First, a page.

Learning all of the intricacies and nuances of credit reporting seems like an incredibly daunting task at first, particularly when you’re one of the millions of Americans with errors on your credit report. Those errors can have incredibly serious effects on your financial future. Experian is one of the three major credit reporting bureaus tasked with maintaining accurate credit information for millions of US consumers.
Mistakes are known to happen, and when they do, knowing what your rights are is vital to resolving those mistakes or holding Experian accountable when that resolution fails.
We’re going to take a comprehensive look at what credit errors are, and how the Fair Credit Reporting Act (FCRA) can help protect you. Then we’ll go over the step-by-step process for how you can sue Experian for inaccuracies on your credit report, and how the experienced attorneys at Fair Credit may be able to help.
You may be entitled to take legal action, and the trusted legal team at Fair Credit can help you, once the other avenues for resolution have been attempted.
Credit reporting errors can have unbelievably serious consequences for your financial well-being. They can make your credit report a fiction, inflate your debt, and lower your credit score. This can lead to more limited bank account options, poor lending terms, lending product denials, and even losing out on employment and housing opportunities.
Some of the most common credit reporting errors you’re likely to see on your credit report include:
This category covers errors in your personal information, including name, address, date of birth, Social Security Number, and more. Inaccuracies like these often arise from clerical errors, getting credit files mixed up, or errors related to identity theft.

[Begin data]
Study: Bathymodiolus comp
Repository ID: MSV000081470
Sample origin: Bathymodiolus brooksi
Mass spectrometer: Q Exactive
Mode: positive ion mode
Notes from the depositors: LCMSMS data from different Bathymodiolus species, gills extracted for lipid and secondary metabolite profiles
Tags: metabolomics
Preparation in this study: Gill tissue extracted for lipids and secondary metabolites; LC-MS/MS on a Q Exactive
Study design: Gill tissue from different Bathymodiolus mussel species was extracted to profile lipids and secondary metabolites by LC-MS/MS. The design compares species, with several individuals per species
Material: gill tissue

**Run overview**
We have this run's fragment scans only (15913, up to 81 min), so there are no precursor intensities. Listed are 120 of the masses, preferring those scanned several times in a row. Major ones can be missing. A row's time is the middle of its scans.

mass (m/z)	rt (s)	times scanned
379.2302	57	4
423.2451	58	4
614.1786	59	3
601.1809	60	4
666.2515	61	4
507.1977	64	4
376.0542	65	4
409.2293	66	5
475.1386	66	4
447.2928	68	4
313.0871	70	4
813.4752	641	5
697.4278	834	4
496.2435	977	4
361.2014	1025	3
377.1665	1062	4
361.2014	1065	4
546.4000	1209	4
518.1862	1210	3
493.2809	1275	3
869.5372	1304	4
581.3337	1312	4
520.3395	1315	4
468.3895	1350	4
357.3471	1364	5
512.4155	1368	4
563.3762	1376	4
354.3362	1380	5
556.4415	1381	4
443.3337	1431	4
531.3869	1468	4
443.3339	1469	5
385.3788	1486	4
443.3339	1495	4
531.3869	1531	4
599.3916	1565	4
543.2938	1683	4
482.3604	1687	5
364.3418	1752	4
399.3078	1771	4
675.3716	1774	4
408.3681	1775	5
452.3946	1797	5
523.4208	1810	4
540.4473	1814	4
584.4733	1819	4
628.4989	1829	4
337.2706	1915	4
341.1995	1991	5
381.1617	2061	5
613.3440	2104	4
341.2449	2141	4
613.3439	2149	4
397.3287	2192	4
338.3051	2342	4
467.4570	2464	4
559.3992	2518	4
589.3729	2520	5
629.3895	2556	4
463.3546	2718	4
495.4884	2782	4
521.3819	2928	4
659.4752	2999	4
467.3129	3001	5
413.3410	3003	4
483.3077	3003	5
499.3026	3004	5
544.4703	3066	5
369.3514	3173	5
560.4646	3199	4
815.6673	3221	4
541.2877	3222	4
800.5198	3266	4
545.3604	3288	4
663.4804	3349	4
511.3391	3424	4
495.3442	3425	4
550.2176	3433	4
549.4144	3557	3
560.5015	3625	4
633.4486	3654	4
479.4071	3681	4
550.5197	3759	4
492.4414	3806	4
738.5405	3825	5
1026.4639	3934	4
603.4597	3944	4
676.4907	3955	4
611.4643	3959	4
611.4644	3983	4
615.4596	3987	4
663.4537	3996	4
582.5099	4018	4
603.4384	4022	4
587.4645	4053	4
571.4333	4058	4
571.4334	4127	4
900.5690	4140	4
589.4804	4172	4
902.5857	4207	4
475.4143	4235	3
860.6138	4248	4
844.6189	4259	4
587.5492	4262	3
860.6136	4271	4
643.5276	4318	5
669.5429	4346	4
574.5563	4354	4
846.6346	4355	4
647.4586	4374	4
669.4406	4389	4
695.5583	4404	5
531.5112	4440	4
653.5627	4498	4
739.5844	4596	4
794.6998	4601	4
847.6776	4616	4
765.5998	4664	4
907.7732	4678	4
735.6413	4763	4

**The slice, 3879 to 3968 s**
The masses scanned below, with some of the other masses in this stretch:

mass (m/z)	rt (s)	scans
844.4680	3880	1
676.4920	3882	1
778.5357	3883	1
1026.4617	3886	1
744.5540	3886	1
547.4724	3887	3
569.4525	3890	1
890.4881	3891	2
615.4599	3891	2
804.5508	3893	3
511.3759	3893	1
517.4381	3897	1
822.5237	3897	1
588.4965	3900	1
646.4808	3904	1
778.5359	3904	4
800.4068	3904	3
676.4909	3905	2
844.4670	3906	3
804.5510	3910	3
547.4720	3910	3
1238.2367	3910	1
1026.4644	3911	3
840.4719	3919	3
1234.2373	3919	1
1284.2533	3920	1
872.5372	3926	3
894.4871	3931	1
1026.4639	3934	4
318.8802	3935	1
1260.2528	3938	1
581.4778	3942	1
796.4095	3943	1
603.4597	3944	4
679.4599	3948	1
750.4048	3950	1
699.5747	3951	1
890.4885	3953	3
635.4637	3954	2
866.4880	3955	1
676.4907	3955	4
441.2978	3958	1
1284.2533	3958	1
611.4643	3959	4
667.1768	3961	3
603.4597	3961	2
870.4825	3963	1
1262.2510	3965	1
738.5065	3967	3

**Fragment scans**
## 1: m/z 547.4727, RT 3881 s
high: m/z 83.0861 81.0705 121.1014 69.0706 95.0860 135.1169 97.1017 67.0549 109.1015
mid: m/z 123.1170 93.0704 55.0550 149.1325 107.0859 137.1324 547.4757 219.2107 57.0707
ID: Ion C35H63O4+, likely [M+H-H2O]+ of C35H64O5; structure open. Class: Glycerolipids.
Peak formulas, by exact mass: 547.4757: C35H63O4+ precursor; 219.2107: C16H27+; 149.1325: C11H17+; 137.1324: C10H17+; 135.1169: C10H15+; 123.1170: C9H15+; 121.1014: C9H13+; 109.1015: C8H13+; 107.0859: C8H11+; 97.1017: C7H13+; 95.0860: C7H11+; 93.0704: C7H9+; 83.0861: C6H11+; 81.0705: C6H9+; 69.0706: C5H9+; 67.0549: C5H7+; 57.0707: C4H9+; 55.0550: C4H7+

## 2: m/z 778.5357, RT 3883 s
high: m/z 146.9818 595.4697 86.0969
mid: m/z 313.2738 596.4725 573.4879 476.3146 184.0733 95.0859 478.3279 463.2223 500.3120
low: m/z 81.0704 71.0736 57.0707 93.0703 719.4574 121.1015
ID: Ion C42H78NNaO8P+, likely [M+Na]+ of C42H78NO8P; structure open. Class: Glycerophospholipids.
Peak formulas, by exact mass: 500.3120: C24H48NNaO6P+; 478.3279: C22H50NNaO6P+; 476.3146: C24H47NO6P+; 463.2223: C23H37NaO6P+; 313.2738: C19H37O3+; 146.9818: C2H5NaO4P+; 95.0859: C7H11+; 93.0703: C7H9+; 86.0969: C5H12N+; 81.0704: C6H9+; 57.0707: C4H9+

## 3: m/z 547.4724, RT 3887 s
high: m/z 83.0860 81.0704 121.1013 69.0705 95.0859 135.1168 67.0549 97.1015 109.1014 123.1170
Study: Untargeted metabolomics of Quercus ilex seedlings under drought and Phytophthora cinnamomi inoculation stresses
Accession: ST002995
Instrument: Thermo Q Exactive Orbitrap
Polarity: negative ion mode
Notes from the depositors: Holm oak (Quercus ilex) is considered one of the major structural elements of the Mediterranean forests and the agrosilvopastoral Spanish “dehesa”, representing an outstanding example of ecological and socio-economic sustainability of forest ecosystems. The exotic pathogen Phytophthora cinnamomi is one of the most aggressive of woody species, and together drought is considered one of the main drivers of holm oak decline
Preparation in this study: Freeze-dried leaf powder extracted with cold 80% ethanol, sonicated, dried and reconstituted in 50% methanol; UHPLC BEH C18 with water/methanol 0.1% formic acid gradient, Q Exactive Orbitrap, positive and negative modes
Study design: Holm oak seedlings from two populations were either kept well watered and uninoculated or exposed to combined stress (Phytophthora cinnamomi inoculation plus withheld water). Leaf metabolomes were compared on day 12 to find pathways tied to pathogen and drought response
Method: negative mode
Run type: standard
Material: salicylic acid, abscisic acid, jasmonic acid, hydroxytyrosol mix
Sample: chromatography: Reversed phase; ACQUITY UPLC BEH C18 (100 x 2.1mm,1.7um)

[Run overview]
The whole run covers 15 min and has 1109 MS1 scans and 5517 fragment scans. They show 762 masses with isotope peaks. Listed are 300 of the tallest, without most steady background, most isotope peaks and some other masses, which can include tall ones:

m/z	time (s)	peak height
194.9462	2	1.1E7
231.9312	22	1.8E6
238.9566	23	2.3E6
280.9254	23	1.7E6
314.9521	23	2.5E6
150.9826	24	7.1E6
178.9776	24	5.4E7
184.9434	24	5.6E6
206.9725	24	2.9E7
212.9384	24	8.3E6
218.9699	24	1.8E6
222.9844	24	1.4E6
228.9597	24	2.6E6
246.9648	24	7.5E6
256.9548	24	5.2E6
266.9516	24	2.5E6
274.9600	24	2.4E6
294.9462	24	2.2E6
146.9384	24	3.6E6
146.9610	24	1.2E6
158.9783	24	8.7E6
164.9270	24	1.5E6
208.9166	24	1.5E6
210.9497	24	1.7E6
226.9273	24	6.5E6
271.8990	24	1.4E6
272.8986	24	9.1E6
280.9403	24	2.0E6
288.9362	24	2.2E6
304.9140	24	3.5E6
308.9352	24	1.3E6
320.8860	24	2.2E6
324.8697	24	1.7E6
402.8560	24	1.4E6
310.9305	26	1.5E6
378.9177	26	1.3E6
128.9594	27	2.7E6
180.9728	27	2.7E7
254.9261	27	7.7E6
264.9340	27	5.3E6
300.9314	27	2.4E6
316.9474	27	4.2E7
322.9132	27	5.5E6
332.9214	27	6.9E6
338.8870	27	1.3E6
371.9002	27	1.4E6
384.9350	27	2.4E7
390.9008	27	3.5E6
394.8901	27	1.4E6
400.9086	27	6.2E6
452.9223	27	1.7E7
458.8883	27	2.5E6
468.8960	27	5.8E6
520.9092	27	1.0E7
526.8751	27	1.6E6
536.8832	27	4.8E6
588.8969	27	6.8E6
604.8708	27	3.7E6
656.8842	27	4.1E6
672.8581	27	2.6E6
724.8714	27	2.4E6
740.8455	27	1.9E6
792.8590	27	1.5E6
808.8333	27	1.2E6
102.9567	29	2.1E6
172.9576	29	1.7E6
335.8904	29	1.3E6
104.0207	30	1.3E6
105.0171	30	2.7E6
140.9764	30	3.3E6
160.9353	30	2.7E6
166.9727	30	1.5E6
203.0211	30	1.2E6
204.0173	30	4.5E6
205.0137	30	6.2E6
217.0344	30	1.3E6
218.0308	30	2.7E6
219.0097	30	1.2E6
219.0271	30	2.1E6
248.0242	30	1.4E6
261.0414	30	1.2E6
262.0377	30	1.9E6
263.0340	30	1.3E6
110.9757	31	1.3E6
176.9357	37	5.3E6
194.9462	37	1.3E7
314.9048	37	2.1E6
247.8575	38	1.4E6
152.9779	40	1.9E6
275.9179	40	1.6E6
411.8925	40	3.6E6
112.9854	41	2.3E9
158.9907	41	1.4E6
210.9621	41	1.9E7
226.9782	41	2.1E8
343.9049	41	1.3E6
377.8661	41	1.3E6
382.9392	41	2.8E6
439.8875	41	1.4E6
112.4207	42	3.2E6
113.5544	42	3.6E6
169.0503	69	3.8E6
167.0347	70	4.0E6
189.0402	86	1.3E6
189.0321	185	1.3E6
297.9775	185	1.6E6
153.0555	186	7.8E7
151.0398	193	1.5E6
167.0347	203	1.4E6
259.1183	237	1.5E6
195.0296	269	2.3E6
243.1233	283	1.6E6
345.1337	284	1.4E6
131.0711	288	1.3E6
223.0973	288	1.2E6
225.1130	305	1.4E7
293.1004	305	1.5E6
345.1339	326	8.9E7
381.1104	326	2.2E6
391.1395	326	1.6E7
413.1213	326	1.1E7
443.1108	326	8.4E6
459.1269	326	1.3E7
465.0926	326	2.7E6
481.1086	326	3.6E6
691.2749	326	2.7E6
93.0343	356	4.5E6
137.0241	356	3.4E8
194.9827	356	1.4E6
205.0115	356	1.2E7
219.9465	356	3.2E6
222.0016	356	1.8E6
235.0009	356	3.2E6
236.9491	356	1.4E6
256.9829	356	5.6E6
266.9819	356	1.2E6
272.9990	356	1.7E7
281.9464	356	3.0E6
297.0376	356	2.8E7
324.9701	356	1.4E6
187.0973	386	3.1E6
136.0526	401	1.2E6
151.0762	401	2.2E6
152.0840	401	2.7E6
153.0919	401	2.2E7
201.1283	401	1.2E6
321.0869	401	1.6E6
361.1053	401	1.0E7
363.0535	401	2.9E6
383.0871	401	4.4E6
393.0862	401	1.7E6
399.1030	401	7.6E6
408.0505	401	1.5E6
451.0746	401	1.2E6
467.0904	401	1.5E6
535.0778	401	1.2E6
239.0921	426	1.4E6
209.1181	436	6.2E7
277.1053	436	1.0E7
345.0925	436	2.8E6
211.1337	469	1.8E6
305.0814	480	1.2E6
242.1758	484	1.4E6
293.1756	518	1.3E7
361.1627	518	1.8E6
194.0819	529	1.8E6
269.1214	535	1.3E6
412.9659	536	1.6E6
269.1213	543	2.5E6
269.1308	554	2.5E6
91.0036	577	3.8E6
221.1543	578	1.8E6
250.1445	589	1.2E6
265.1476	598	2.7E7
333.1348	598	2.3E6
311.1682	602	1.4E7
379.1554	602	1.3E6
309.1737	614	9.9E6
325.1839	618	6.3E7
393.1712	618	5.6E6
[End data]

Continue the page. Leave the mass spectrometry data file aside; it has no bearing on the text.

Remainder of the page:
In some cases, a specific account or debt may appear more than once on your credit report, making it look like you have inflated debt or multiple delinquencies. This error usually occurs because of reporting discrepancies between the credit reporting agency and the financial institutions that provide them with the information. It can also happen when one debt is sold to a debt collector but is still reported by the previous creditor.
Sometimes, your credit report can contain old or outdated information. Most credit items can only be listed on your credit report for 7 years, after which they must be removed. But this category can also include balances that have been paid, closed accounts still listed as open, or incorrect credit limits.
Payment history is a critical aspect of your credit score, and it may occasionally feature wrong information, such as wrongly reported late payments or payments made on time that were recorded as missing. Errors like these can have devastating effects on your credit score since payment history is roughly 35% of most FICO calculations.
In cases where the consumer has been a victim of identity theft, there may be new accounts opened and unauthorized transactions conducted with their personal information. These illegal activities will usually show up on their credit report and will often be intensely harmful to their credit score.
There are more, but these are the most common. The prevalence of these credit reporting errors is why it’s important to review your credit report regularly and address any errors as soon as possible after discovery.
The Fair Credit Reporting Act (FCRA), a federal law enacted back in 1970, is the primary law for governing the collection, use, and distribution of consumer credit information. It was created to guarantee the accuracy, privacy, and general fairness of credit reporting, and to help protect consumers from third parties misusing their personal information.
Credit reporting agencies like Experian, Equifax, and TransUnion, as well as all parties who furnish them with information, are all subject to the guidelines and laws outlined in the FCRA.
The FCRA provides consumers with several rights, including:
Consumers are entitled to a free copy of their credit report from each of the three bureaus, once every 12 months. These can be requested from the official site, AnnualCreditReport.com.